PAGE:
And a maintenance contract comes with it.

    More Wildlife CAMS and Trips from National Geographic

    Filed under: Africa,African,Craig Eisele,Uncategorized,wildlife — Mr. Craig @ 9:27 am

    The Wildlife links from my prior posts are still quite popular so I decided to expand it with the following I received from National Geographic. I encourage you to View the Web Cams as well as become a subscriber for at least one of the magazines.

    Below is from a National Geographic Newsletter I get… for those interested in Wildlife Cams here are some other links from National Geographic as well as two unique trips to view Wildlife up close and in person.

    CraneCam: Live!
    Through April 6, 2008
    Join the revelry of birds and birders alike by watching the splendor of sandhill cranes on CraneCam. Each year, more than 500,000 migrating sandhill cranes converge on the Platte River in Nebraska to replenish their energy stores during the long migration to their Arctic breeding grounds. In addition, several species of waterfowl can be seen, including snow geese, Canada geese, and mallards. The sounds of red-winged blackbirds can be heard over the cacophany of crane calls. Best viewing times: dawn and dusk, central time.

    Our new camera has been installed and satellite equipment refurbished, restoring the continuous live viewing of all the happenings at Pete’s Pond. Thank you for your patience while we got the new system up and running. Please enjoy the latest animal antics on WildCam Africa, as the countryside begins to dry out after the rainy season.
    Inspired by you, our loyal community members and WildCam fans, the WildCam program and National Geographic Expeditions have partnered to develop unique trips to both WildCam Africa and WildCam Grizzlies.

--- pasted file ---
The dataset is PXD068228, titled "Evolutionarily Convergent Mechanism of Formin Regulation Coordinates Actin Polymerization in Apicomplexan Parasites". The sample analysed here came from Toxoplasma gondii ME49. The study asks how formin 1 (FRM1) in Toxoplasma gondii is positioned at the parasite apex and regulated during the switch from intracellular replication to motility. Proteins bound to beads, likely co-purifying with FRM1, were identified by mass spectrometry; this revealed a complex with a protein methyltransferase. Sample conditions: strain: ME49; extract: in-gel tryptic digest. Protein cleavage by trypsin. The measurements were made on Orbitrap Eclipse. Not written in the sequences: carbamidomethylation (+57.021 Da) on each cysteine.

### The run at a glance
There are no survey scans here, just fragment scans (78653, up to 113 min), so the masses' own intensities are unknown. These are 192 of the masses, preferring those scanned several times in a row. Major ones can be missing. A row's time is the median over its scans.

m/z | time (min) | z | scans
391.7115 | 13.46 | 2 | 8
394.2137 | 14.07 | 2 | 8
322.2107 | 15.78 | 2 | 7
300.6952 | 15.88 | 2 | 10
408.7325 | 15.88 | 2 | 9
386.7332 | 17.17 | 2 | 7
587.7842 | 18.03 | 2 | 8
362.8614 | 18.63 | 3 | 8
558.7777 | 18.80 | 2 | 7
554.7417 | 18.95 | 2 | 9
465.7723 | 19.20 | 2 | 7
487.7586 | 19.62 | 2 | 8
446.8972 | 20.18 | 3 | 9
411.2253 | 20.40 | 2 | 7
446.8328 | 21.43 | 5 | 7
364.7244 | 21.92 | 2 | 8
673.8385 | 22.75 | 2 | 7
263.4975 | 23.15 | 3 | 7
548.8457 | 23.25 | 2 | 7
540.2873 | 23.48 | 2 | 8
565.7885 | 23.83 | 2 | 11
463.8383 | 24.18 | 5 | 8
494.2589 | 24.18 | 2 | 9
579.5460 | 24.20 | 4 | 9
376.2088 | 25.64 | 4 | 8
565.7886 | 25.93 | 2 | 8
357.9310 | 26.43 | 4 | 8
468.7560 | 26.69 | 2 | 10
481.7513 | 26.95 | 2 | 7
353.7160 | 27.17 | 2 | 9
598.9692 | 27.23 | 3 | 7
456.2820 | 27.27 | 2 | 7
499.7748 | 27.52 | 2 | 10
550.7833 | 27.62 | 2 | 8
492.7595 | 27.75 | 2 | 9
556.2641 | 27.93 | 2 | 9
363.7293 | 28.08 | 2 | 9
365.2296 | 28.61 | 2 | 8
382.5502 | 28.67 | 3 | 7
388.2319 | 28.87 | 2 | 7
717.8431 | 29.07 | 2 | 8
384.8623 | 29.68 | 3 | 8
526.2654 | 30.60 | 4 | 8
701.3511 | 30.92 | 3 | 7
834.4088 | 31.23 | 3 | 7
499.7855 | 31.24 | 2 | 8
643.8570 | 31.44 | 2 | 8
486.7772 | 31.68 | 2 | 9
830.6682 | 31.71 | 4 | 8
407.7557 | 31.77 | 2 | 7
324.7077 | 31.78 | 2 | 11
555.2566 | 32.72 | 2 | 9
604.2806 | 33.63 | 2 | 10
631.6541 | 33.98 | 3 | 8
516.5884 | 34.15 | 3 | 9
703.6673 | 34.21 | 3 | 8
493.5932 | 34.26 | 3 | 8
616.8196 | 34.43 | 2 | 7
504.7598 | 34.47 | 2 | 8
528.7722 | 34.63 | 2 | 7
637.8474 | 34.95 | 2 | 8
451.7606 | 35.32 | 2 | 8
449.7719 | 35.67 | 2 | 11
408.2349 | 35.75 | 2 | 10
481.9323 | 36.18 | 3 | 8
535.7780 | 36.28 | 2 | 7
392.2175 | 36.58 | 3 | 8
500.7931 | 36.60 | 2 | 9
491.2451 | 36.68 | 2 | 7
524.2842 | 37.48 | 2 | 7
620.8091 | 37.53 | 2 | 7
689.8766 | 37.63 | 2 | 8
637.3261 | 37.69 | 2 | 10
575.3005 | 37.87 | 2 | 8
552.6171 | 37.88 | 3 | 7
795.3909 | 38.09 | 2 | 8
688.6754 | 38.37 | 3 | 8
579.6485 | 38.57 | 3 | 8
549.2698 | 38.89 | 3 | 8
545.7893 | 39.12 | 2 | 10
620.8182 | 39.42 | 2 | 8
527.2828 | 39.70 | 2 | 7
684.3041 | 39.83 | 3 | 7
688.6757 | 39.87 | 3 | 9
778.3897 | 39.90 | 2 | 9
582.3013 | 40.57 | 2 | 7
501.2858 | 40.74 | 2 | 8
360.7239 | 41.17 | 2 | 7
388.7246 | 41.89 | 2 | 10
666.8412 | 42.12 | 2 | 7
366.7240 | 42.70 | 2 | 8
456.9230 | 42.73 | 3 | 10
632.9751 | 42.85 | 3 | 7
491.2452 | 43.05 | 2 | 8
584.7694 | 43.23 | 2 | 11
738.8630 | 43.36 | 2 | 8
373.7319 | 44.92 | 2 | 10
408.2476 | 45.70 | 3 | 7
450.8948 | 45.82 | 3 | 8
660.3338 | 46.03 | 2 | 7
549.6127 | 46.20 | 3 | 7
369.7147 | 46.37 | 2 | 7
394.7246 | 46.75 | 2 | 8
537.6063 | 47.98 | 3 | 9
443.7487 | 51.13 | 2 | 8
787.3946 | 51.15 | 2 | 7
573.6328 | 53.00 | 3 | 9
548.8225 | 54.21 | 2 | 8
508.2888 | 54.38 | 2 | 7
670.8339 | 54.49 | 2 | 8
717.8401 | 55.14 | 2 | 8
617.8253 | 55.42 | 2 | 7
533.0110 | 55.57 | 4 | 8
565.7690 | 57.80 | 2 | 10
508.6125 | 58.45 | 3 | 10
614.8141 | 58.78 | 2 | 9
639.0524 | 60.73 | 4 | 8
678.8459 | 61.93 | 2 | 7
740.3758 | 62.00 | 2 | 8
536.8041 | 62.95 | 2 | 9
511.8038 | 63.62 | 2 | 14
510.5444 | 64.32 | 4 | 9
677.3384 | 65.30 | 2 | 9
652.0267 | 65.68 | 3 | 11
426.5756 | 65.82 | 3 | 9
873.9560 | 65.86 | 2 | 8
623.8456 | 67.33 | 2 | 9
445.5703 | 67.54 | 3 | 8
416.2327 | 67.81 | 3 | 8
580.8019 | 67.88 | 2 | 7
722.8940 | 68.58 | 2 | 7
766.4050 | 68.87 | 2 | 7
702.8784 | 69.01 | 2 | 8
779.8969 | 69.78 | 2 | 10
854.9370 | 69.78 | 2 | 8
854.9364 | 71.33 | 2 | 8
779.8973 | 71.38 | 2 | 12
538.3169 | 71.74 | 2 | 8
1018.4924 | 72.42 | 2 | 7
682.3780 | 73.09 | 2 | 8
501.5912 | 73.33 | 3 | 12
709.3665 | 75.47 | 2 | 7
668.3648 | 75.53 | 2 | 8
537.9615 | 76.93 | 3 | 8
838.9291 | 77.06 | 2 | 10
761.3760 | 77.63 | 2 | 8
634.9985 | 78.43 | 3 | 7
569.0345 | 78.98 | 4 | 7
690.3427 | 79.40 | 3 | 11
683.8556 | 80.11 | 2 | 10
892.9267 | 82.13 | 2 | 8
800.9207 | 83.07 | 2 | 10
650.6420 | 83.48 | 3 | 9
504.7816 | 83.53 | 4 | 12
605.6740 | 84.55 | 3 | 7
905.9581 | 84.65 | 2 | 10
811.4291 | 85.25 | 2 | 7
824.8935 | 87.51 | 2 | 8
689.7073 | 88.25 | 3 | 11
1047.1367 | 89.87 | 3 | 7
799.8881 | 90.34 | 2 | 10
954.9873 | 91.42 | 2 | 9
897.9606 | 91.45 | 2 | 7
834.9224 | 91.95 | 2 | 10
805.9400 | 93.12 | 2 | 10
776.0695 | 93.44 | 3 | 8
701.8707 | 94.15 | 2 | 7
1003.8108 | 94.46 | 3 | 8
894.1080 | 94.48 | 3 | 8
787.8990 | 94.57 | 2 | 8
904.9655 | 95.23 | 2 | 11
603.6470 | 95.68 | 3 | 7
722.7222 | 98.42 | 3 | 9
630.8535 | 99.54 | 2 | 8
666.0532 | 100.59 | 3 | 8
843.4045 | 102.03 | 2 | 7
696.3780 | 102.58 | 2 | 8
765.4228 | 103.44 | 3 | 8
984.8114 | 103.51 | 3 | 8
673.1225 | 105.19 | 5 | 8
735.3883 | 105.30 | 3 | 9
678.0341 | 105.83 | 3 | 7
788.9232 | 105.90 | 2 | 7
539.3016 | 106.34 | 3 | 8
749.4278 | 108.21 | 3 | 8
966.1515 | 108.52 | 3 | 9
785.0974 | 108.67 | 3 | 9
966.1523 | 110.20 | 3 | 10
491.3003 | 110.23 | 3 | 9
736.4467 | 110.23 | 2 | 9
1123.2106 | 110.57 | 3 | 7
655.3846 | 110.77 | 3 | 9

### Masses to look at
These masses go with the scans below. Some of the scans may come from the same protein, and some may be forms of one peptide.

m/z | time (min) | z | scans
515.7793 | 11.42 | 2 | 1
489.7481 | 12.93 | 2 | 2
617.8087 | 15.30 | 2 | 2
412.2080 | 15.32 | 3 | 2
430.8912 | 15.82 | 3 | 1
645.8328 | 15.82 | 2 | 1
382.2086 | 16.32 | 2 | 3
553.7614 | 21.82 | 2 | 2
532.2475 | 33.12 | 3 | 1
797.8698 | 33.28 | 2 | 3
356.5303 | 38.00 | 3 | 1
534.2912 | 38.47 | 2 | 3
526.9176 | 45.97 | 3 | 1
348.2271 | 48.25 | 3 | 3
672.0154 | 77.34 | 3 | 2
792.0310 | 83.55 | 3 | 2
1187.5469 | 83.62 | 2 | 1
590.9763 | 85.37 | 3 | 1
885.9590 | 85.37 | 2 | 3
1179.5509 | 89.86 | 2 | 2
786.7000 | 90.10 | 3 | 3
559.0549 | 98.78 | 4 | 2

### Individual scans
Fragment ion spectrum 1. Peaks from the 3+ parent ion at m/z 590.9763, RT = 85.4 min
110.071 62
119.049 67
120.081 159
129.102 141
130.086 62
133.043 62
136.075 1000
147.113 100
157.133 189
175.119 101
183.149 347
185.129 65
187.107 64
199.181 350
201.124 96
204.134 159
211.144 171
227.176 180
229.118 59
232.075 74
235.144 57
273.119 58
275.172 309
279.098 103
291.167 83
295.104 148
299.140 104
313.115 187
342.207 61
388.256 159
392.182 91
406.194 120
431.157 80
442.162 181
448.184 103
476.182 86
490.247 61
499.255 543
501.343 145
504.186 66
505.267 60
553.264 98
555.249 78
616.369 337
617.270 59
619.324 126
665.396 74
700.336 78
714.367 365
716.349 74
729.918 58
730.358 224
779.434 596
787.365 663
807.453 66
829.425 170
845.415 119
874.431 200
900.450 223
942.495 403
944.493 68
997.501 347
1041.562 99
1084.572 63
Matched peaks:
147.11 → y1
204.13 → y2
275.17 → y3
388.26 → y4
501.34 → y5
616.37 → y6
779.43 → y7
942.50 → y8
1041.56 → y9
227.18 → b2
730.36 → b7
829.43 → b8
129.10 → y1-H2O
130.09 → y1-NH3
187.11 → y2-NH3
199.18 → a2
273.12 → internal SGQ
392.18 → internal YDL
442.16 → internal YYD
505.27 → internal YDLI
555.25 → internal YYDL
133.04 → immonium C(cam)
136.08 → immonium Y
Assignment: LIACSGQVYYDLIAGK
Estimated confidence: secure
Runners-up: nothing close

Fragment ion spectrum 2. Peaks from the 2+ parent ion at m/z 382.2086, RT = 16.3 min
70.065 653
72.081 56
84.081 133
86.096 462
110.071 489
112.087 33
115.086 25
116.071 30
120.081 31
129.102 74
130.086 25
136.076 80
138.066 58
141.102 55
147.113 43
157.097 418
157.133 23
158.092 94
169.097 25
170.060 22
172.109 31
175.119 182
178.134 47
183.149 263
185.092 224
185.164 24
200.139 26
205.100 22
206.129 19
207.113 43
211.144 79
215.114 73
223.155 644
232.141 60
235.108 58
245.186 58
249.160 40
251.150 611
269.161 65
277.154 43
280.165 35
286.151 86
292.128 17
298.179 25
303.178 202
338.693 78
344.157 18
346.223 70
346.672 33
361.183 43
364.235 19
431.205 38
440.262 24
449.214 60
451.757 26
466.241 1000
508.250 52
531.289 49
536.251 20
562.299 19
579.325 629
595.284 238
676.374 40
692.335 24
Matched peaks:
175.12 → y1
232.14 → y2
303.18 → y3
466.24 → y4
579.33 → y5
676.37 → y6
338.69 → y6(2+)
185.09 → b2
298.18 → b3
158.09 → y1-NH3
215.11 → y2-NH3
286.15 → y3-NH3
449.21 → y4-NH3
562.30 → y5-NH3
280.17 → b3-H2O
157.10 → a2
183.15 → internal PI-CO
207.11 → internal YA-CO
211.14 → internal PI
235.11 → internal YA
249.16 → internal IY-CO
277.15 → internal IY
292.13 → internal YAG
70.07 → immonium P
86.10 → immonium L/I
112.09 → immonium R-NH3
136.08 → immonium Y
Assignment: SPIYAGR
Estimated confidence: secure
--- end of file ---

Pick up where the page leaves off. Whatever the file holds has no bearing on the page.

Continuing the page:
This specially crafted National Geographic Expedition will be based at Mashatu Game Reserve, Botswana, home to seven of Africa’s giants—the elephant, giraffe, eland, ostrich, kori bustard, lion, and baobab tree. An active day-by-day itinerary includes morning and afternoon game drives accompanied by expert guides, bush walks, a mountain-biking safari, and an evening under the stars in a kgotla open-air boma. Travelers will be accompanied by a National Geographic expert, and groups will be limited in size.
    Sign up for trip today >>
    Experience WildCam Grizzlies in Alaska—join us for a trip to Alaska in August 2008! The expedition will be based in Homer, on the southwestern Kenai Peninsula, and will feature a behind-the-scenes visit to the Pratt Museum, where WildCam Grizzlies was born. A highly active day-by-day itinerary
    will include bear-watching, sea kayaking, hiking, and whale-watching.
    Space is limited, so sign up now >>
    Hope to “see” you online soon! or in person this summer on one of our WildCam trips. Space is limited, so be sure to sign up as soon as you can.
    Warm regards,
    Your WildCam Team
    www.nationalgeographic.com/wildcam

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    Another Example of the Need for a NEW Pardigm in Road Infrastructure Building in Africa